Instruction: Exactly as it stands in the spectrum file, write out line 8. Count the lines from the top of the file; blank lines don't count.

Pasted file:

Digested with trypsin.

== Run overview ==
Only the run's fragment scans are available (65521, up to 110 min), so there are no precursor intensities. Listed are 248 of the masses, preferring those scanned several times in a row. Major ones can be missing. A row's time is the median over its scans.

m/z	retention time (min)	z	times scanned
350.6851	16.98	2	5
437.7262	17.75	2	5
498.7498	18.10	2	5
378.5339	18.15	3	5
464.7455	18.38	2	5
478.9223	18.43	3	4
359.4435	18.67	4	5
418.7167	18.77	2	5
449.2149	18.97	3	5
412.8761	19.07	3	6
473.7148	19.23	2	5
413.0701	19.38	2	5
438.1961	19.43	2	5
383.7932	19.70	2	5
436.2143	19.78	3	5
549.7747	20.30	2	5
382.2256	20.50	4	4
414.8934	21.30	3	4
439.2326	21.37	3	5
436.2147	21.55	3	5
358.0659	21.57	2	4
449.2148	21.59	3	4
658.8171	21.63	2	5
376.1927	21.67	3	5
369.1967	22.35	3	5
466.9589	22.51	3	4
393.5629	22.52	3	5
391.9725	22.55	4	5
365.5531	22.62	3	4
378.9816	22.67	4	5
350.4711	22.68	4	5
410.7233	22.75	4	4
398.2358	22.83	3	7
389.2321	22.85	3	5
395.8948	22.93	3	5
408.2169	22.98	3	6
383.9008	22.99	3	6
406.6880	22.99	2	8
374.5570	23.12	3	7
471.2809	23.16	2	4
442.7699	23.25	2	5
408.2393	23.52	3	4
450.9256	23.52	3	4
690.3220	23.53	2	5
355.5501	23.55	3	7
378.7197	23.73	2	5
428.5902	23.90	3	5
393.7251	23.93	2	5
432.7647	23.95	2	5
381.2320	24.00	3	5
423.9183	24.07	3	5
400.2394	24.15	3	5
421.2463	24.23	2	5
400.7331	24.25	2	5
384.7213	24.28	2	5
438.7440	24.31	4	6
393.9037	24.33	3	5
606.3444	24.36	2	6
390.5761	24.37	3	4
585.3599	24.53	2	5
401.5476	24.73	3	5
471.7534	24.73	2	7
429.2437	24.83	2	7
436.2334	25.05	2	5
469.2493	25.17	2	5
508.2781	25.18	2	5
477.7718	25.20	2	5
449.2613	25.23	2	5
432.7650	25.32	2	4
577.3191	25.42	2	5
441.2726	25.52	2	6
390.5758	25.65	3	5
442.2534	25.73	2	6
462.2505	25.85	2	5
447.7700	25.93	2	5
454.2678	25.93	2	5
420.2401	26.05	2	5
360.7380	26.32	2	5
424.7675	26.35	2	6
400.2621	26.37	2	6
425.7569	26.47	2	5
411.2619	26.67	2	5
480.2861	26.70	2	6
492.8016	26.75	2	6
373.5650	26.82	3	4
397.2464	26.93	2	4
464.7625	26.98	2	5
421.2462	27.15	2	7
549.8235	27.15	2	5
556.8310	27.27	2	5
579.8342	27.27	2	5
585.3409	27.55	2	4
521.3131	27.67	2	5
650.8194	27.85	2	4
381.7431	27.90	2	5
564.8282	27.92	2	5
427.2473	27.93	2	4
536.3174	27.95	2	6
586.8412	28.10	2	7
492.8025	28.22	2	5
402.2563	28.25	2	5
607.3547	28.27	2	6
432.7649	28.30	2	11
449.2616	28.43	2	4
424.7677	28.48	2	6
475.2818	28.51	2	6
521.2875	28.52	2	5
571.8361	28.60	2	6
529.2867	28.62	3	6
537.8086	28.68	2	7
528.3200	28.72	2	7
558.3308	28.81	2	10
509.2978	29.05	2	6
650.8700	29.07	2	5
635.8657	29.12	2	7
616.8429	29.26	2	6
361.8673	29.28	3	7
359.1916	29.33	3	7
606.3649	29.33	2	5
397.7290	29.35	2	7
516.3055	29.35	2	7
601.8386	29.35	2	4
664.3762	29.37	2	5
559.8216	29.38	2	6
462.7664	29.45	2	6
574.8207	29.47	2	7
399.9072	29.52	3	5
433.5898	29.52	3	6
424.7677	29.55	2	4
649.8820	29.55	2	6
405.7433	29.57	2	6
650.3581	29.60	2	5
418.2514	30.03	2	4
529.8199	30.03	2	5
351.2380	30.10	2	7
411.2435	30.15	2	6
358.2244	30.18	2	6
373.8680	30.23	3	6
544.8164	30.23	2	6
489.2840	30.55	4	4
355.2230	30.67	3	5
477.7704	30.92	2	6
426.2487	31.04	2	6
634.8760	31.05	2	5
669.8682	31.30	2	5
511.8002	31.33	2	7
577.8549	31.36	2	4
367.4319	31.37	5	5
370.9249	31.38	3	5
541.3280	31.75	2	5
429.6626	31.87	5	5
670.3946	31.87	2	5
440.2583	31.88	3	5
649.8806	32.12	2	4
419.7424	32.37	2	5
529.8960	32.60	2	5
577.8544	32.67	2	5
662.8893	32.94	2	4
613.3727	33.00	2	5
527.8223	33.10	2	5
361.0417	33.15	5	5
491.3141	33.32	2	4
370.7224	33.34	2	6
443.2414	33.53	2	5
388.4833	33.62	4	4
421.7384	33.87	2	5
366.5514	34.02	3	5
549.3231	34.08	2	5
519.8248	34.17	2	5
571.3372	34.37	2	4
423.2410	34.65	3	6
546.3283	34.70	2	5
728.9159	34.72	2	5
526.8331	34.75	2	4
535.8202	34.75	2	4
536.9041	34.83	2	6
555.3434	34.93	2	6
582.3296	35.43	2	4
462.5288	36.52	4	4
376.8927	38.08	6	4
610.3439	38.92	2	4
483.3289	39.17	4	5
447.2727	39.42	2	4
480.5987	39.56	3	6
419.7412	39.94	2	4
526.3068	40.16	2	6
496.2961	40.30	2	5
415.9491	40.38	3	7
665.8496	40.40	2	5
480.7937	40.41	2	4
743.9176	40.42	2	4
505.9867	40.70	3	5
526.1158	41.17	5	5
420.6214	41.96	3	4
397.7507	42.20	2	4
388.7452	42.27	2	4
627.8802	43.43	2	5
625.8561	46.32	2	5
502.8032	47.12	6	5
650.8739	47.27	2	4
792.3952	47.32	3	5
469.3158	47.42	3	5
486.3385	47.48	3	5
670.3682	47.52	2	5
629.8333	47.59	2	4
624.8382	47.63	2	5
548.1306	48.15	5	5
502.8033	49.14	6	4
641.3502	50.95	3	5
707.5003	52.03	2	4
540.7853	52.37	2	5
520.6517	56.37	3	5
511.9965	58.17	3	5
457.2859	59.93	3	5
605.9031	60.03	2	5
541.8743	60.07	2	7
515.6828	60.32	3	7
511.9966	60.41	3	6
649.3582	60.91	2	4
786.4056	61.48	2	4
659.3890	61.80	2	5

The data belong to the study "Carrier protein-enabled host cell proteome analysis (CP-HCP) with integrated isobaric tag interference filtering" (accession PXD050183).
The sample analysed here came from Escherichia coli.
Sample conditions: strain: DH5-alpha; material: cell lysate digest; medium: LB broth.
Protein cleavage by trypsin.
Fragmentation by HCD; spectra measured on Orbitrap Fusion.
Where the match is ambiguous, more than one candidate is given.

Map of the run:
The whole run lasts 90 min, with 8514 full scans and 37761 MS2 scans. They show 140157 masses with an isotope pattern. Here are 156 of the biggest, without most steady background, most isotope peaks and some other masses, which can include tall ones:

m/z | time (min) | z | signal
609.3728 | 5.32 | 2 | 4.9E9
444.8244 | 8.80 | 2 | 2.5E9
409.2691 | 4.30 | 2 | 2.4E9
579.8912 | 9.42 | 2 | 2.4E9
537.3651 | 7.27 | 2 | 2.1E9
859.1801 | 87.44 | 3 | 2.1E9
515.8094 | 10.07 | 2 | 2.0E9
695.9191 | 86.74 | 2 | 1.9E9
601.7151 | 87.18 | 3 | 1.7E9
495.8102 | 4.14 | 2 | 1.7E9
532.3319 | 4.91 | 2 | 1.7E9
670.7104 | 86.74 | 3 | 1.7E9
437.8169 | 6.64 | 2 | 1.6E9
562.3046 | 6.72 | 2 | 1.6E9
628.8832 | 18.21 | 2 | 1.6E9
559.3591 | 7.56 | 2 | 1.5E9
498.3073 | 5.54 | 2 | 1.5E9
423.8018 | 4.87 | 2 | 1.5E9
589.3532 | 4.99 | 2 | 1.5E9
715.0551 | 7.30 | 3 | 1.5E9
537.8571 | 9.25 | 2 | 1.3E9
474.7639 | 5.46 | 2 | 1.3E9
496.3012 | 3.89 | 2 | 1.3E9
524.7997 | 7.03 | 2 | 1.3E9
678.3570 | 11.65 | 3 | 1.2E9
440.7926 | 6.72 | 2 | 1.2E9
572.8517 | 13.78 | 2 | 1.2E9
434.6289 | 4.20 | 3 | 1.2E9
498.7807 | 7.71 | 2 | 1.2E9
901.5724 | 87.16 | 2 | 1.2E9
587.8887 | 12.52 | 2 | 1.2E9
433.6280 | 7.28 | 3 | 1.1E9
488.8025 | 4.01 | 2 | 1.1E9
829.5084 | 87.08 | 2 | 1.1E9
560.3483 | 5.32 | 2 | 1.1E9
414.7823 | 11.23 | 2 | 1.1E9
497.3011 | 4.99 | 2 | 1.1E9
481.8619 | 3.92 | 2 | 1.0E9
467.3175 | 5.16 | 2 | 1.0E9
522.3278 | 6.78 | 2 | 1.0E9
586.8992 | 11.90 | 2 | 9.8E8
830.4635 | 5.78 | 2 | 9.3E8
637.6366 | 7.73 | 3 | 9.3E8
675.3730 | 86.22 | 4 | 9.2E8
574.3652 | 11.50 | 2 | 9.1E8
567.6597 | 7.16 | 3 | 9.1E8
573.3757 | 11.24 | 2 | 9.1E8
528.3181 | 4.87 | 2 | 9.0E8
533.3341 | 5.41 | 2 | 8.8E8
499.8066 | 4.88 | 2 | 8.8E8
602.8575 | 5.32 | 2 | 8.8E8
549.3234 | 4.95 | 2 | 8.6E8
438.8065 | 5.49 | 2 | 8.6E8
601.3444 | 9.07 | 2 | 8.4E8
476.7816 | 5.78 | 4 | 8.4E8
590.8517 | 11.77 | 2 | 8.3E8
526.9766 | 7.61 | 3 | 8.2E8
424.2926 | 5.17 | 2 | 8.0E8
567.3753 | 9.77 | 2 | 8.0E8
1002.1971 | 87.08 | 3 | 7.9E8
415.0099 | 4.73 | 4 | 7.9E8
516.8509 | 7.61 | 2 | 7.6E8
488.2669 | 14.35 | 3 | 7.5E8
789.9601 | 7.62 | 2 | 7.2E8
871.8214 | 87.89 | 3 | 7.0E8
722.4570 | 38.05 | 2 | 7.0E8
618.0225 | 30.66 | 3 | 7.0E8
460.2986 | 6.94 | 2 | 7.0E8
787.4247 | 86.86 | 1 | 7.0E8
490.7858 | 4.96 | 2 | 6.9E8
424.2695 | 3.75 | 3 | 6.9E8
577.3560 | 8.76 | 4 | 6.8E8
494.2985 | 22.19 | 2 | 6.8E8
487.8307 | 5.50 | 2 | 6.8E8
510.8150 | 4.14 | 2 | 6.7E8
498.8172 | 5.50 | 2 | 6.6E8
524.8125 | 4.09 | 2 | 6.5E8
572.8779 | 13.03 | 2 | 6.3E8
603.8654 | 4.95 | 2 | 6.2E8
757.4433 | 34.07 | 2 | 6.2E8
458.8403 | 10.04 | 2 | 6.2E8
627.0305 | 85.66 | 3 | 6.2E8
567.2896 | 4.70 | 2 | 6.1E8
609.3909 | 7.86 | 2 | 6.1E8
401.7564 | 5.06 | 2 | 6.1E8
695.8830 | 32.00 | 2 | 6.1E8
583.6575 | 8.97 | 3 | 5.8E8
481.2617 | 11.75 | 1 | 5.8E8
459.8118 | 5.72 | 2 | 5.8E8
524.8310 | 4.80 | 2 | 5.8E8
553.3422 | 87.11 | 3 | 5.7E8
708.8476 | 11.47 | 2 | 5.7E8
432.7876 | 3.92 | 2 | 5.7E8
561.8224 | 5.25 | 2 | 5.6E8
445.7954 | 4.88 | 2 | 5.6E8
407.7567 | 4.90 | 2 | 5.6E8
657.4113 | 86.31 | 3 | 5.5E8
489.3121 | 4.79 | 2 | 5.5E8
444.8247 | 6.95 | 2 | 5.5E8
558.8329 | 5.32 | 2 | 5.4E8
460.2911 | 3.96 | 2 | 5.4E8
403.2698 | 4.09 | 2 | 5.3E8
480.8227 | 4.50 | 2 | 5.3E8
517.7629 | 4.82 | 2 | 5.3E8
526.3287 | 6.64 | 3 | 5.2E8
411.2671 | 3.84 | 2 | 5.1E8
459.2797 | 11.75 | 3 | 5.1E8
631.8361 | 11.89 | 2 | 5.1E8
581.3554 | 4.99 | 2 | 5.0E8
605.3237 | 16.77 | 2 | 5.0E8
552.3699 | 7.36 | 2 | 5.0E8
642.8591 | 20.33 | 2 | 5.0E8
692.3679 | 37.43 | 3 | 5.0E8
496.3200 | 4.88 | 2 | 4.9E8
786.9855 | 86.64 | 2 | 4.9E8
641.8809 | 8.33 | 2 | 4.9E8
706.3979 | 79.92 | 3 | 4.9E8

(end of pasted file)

378.5339	18.15	3	5